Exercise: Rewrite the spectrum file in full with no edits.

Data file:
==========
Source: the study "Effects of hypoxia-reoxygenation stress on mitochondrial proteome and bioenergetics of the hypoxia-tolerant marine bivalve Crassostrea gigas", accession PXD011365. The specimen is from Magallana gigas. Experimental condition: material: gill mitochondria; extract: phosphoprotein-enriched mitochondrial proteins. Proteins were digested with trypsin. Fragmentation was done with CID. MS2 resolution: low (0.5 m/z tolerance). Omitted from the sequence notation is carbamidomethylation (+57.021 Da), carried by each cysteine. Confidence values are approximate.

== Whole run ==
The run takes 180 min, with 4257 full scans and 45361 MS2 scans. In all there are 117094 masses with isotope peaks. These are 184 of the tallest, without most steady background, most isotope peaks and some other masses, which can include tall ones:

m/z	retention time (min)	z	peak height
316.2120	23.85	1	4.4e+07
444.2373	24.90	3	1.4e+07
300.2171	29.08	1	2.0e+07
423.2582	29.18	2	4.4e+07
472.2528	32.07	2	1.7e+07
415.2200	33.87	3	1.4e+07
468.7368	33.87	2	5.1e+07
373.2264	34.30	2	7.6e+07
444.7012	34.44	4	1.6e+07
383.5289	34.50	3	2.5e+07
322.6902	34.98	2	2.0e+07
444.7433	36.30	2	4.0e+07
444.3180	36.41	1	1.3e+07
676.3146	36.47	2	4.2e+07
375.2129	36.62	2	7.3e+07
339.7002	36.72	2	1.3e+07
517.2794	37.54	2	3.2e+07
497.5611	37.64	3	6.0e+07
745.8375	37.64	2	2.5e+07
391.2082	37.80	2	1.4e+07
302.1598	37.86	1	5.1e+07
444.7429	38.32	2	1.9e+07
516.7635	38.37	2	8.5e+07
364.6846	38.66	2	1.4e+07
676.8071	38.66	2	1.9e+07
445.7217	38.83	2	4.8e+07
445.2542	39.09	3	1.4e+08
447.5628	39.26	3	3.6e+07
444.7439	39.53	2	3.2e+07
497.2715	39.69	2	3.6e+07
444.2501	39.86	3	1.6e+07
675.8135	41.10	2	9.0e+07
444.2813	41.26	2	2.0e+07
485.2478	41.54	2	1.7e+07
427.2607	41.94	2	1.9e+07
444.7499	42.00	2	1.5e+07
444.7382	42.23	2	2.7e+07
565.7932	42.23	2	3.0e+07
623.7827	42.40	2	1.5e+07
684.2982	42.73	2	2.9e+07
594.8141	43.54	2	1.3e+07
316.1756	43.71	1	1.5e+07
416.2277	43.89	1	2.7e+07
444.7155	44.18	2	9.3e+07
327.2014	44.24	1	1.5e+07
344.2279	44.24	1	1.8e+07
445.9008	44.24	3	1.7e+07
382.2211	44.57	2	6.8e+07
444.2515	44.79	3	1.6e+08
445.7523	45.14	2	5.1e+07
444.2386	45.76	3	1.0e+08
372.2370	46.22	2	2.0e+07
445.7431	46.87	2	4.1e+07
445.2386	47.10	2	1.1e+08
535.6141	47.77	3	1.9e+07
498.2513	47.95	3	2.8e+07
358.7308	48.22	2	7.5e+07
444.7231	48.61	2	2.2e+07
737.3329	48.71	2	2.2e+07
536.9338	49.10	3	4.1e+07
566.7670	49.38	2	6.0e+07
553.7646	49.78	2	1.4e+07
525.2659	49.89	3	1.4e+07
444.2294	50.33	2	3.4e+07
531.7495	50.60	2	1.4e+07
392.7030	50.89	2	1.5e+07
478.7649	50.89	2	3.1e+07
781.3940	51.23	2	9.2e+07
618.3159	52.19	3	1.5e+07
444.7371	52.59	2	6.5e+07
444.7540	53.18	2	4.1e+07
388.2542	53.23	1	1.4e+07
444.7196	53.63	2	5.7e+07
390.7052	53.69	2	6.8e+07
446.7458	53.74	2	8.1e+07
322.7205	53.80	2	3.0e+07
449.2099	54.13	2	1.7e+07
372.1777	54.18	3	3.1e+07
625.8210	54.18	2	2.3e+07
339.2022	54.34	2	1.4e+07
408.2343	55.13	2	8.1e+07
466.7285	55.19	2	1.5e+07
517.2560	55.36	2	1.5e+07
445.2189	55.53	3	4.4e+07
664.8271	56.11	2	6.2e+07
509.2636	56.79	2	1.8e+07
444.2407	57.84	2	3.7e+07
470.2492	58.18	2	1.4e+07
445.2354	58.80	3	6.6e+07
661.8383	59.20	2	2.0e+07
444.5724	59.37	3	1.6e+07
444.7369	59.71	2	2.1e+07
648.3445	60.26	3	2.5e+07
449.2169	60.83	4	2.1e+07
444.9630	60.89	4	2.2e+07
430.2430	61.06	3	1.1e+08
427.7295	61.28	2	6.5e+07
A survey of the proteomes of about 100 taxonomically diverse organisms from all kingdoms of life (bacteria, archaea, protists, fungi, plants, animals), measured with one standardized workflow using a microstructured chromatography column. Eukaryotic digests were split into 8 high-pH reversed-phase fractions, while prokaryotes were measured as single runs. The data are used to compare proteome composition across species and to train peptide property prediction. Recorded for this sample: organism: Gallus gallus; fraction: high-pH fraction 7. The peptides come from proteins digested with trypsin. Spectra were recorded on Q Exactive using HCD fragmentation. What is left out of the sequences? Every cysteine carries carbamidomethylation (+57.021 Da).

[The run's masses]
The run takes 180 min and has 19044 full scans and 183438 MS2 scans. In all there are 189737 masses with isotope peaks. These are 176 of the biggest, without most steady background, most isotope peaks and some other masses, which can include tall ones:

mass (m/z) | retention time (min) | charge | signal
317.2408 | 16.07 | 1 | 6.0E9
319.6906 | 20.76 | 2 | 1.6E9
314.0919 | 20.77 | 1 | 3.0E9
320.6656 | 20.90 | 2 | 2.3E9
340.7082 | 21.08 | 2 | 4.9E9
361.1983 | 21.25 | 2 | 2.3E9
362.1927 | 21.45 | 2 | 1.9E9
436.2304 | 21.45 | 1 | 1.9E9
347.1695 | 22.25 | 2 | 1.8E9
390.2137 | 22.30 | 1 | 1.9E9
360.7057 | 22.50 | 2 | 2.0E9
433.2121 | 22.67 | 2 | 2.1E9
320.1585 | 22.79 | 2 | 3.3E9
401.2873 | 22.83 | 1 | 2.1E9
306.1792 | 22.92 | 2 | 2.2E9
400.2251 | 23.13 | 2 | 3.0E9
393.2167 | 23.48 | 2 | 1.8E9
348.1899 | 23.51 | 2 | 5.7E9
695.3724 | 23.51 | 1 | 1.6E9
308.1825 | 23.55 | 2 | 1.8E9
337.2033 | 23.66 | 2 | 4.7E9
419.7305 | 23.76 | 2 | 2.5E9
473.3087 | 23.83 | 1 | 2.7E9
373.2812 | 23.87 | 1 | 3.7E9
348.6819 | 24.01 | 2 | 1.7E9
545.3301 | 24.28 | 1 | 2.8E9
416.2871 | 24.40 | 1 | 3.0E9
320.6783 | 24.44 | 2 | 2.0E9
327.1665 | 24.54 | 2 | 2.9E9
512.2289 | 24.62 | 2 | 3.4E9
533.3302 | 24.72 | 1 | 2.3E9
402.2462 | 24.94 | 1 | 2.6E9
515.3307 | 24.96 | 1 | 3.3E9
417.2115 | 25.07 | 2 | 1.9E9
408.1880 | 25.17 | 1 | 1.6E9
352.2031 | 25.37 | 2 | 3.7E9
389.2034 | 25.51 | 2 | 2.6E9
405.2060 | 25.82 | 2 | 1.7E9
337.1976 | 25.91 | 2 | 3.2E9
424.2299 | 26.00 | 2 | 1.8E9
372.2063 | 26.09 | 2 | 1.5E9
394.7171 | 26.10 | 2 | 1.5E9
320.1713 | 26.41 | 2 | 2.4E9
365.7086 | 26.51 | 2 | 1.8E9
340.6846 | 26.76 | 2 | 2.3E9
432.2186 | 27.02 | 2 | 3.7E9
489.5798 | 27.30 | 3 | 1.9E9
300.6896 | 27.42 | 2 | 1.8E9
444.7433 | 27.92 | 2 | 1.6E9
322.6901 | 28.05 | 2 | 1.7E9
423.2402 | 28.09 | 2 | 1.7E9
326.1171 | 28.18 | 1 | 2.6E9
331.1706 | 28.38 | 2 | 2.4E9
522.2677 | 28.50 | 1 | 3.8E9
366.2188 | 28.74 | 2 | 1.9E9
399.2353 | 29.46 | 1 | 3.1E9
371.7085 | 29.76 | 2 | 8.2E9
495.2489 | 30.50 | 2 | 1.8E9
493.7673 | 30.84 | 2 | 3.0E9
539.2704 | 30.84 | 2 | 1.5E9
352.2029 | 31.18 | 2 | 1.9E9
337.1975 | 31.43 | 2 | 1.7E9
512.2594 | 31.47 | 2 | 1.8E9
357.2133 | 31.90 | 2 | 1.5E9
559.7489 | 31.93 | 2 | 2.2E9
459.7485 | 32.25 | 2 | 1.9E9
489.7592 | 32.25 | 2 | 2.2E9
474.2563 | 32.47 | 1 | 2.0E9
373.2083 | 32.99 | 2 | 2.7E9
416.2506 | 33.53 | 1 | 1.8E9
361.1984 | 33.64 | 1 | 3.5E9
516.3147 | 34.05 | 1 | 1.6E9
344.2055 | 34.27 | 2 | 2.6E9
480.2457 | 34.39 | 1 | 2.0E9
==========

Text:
Source: the study "Effects of hypoxia-reoxygenation stress on mitochondrial proteome and bioenergetics of the hypoxia-tolerant marine bivalve Crassostrea gigas", accession PXD011365. The specimen is from Magallana gigas. Experimental condition: material: gill mitochondria; extract: phosphoprotein-enriched mitochondrial proteins. Proteins were digested with trypsin. Fragmentation was done with CID. MS2 resolution: low (0.5 m/z tolerance). Omitted from the sequence notation is carbamidomethylation (+57.021 Da), carried by each cysteine. Confidence values are approximate.

== Whole run ==
The run takes 180 min, with 4257 full scans and 45361 MS2 scans. In all there are 117094 masses with isotope peaks. These are 184 of the tallest, without most steady background, most isotope peaks and some other masses, which can include tall ones:

m/z	retention time (min)	z	peak height
316.2120	23.85	1	4.4e+07
444.2373	24.90	3	1.4e+07
300.2171	29.08	1	2.0e+07
423.2582	29.18	2	4.4e+07
472.2528	32.07	2	1.7e+07
415.2200	33.87	3	1.4e+07
468.7368	33.87	2	5.1e+07
373.2264	34.30	2	7.6e+07
444.7012	34.44	4	1.6e+07
383.5289	34.50	3	2.5e+07
322.6902	34.98	2	2.0e+07
444.7433	36.30	2	4.0e+07
444.3180	36.41	1	1.3e+07
676.3146	36.47	2	4.2e+07
375.2129	36.62	2	7.3e+07
339.7002	36.72	2	1.3e+07
517.2794	37.54	2	3.2e+07
497.5611	37.64	3	6.0e+07
745.8375	37.64	2	2.5e+07
391.2082	37.80	2	1.4e+07
302.1598	37.86	1	5.1e+07
444.7429	38.32	2	1.9e+07
516.7635	38.37	2	8.5e+07
364.6846	38.66	2	1.4e+07
676.8071	38.66	2	1.9e+07
445.7217	38.83	2	4.8e+07
445.2542	39.09	3	1.4e+08
447.5628	39.26	3	3.6e+07
444.7439	39.53	2	3.2e+07
497.2715	39.69	2	3.6e+07
444.2501	39.86	3	1.6e+07
675.8135	41.10	2	9.0e+07
444.2813	41.26	2	2.0e+07
485.2478	41.54	2	1.7e+07
427.2607	41.94	2	1.9e+07
444.7499	42.00	2	1.5e+07
444.7382	42.23	2	2.7e+07
565.7932	42.23	2	3.0e+07
623.7827	42.40	2	1.5e+07
684.2982	42.73	2	2.9e+07
594.8141	43.54	2	1.3e+07
316.1756	43.71	1	1.5e+07
416.2277	43.89	1	2.7e+07
444.7155	44.18	2	9.3e+07
327.2014	44.24	1	1.5e+07
344.2279	44.24	1	1.8e+07
445.9008	44.24	3	1.7e+07
382.2211	44.57	2	6.8e+07
444.2515	44.79	3	1.6e+08
445.7523	45.14	2	5.1e+07
444.2386	45.76	3	1.0e+08
372.2370	46.22	2	2.0e+07
445.7431	46.87	2	4.1e+07
445.2386	47.10	2	1.1e+08
535.6141	47.77	3	1.9e+07
498.2513	47.95	3	2.8e+07
358.7308	48.22	2	7.5e+07
444.7231	48.61	2	2.2e+07
737.3329	48.71	2	2.2e+07
536.9338	49.10	3	4.1e+07
566.7670	49.38	2	6.0e+07
553.7646	49.78	2	1.4e+07
525.2659	49.89	3	1.4e+07
444.2294	50.33	2	3.4e+07
531.7495	50.60	2	1.4e+07
392.7030	50.89	2	1.5e+07
478.7649	50.89	2	3.1e+07
781.3940	51.23	2	9.2e+07
618.3159	52.19	3	1.5e+07
444.7371	52.59	2	6.5e+07
444.7540	53.18	2	4.1e+07
388.2542	53.23	1	1.4e+07
444.7196	53.63	2	5.7e+07
390.7052	53.69	2	6.8e+07
446.7458	53.74	2	8.1e+07
322.7205	53.80	2	3.0e+07
449.2099	54.13	2	1.7e+07
372.1777	54.18	3	3.1e+07
625.8210	54.18	2	2.3e+07
339.2022	54.34	2	1.4e+07
408.2343	55.13	2	8.1e+07
466.7285	55.19	2	1.5e+07
517.2560	55.36	2	1.5e+07
445.2189	55.53	3	4.4e+07
664.8271	56.11	2	6.2e+07
509.2636	56.79	2	1.8e+07
444.2407	57.84	2	3.7e+07
470.2492	58.18	2	1.4e+07
445.2354	58.80	3	6.6e+07
661.8383	59.20	2	2.0e+07
444.5724	59.37	3	1.6e+07
444.7369	59.71	2	2.1e+07
648.3445	60.26	3	2.5e+07
449.2169	60.83	4	2.1e+07
444.9630	60.89	4	2.2e+07
430.2430	61.06	3	1.1e+08
427.7295	61.28	2	6.5e+07
A survey of the proteomes of about 100 taxonomically diverse organisms from all kingdoms of life (bacteria, archaea, protists, fungi, plants, animals), measured with one standardized workflow using a microstructured chromatography column. Eukaryotic digests were split into 8 high-pH reversed-phase fractions, while prokaryotes were measured as single runs. The data are used to compare proteome composition across species and to train peptide property prediction. Recorded for this sample: organism: Gallus gallus; fraction: high-pH fraction 7. The peptides come from proteins digested with trypsin. Spectra were recorded on Q Exactive using HCD fragmentation. What is left out of the sequences? Every cysteine carries carbamidomethylation (+57.021 Da).

[The run's masses]
The run takes 180 min and has 19044 full scans and 183438 MS2 scans. In all there are 189737 masses with isotope peaks. These are 176 of the biggest, without most steady background, most isotope peaks and some other masses, which can include tall ones:

mass (m/z) | retention time (min) | charge | signal
317.2408 | 16.07 | 1 | 6.0E9
319.6906 | 20.76 | 2 | 1.6E9
314.0919 | 20.77 | 1 | 3.0E9
320.6656 | 20.90 | 2 | 2.3E9
340.7082 | 21.08 | 2 | 4.9E9
361.1983 | 21.25 | 2 | 2.3E9
362.1927 | 21.45 | 2 | 1.9E9
436.2304 | 21.45 | 1 | 1.9E9
347.1695 | 22.25 | 2 | 1.8E9
390.2137 | 22.30 | 1 | 1.9E9
360.7057 | 22.50 | 2 | 2.0E9
433.2121 | 22.67 | 2 | 2.1E9
320.1585 | 22.79 | 2 | 3.3E9
401.2873 | 22.83 | 1 | 2.1E9
306.1792 | 22.92 | 2 | 2.2E9
400.2251 | 23.13 | 2 | 3.0E9
393.2167 | 23.48 | 2 | 1.8E9
348.1899 | 23.51 | 2 | 5.7E9
695.3724 | 23.51 | 1 | 1.6E9
308.1825 | 23.55 | 2 | 1.8E9
337.2033 | 23.66 | 2 | 4.7E9
419.7305 | 23.76 | 2 | 2.5E9
473.3087 | 23.83 | 1 | 2.7E9
373.2812 | 23.87 | 1 | 3.7E9
348.6819 | 24.01 | 2 | 1.7E9
545.3301 | 24.28 | 1 | 2.8E9
416.2871 | 24.40 | 1 | 3.0E9
320.6783 | 24.44 | 2 | 2.0E9
327.1665 | 24.54 | 2 | 2.9E9
512.2289 | 24.62 | 2 | 3.4E9
533.3302 | 24.72 | 1 | 2.3E9
402.2462 | 24.94 | 1 | 2.6E9
515.3307 | 24.96 | 1 | 3.3E9
417.2115 | 25.07 | 2 | 1.9E9
408.1880 | 25.17 | 1 | 1.6E9
352.2031 | 25.37 | 2 | 3.7E9
389.2034 | 25.51 | 2 | 2.6E9
405.2060 | 25.82 | 2 | 1.7E9
337.1976 | 25.91 | 2 | 3.2E9
424.2299 | 26.00 | 2 | 1.8E9
372.2063 | 26.09 | 2 | 1.5E9
394.7171 | 26.10 | 2 | 1.5E9
320.1713 | 26.41 | 2 | 2.4E9
365.7086 | 26.51 | 2 | 1.8E9
340.6846 | 26.76 | 2 | 2.3E9
432.2186 | 27.02 | 2 | 3.7E9
489.5798 | 27.30 | 3 | 1.9E9
300.6896 | 27.42 | 2 | 1.8E9
444.7433 | 27.92 | 2 | 1.6E9
322.6901 | 28.05 | 2 | 1.7E9
423.2402 | 28.09 | 2 | 1.7E9
326.1171 | 28.18 | 1 | 2.6E9
331.1706 | 28.38 | 2 | 2.4E9
522.2677 | 28.50 | 1 | 3.8E9
366.2188 | 28.74 | 2 | 1.9E9
399.2353 | 29.46 | 1 | 3.1E9
371.7085 | 29.76 | 2 | 8.2E9
495.2489 | 30.50 | 2 | 1.8E9
493.7673 | 30.84 | 2 | 3.0E9
539.2704 | 30.84 | 2 | 1.5E9
352.2029 | 31.18 | 2 | 1.9E9
337.1975 | 31.43 | 2 | 1.7E9
512.2594 | 31.47 | 2 | 1.8E9
357.2133 | 31.90 | 2 | 1.5E9
559.7489 | 31.93 | 2 | 2.2E9
459.7485 | 32.25 | 2 | 1.9E9
489.7592 | 32.25 | 2 | 2.2E9
474.2563 | 32.47 | 1 | 2.0E9
373.2083 | 32.99 | 2 | 2.7E9
416.2506 | 33.53 | 1 | 1.8E9
361.1984 | 33.64 | 1 | 3.5E9
516.3147 | 34.05 | 1 | 1.6E9
344.2055 | 34.27 | 2 | 2.6E9
480.2457 | 34.39 | 1 | 2.0E9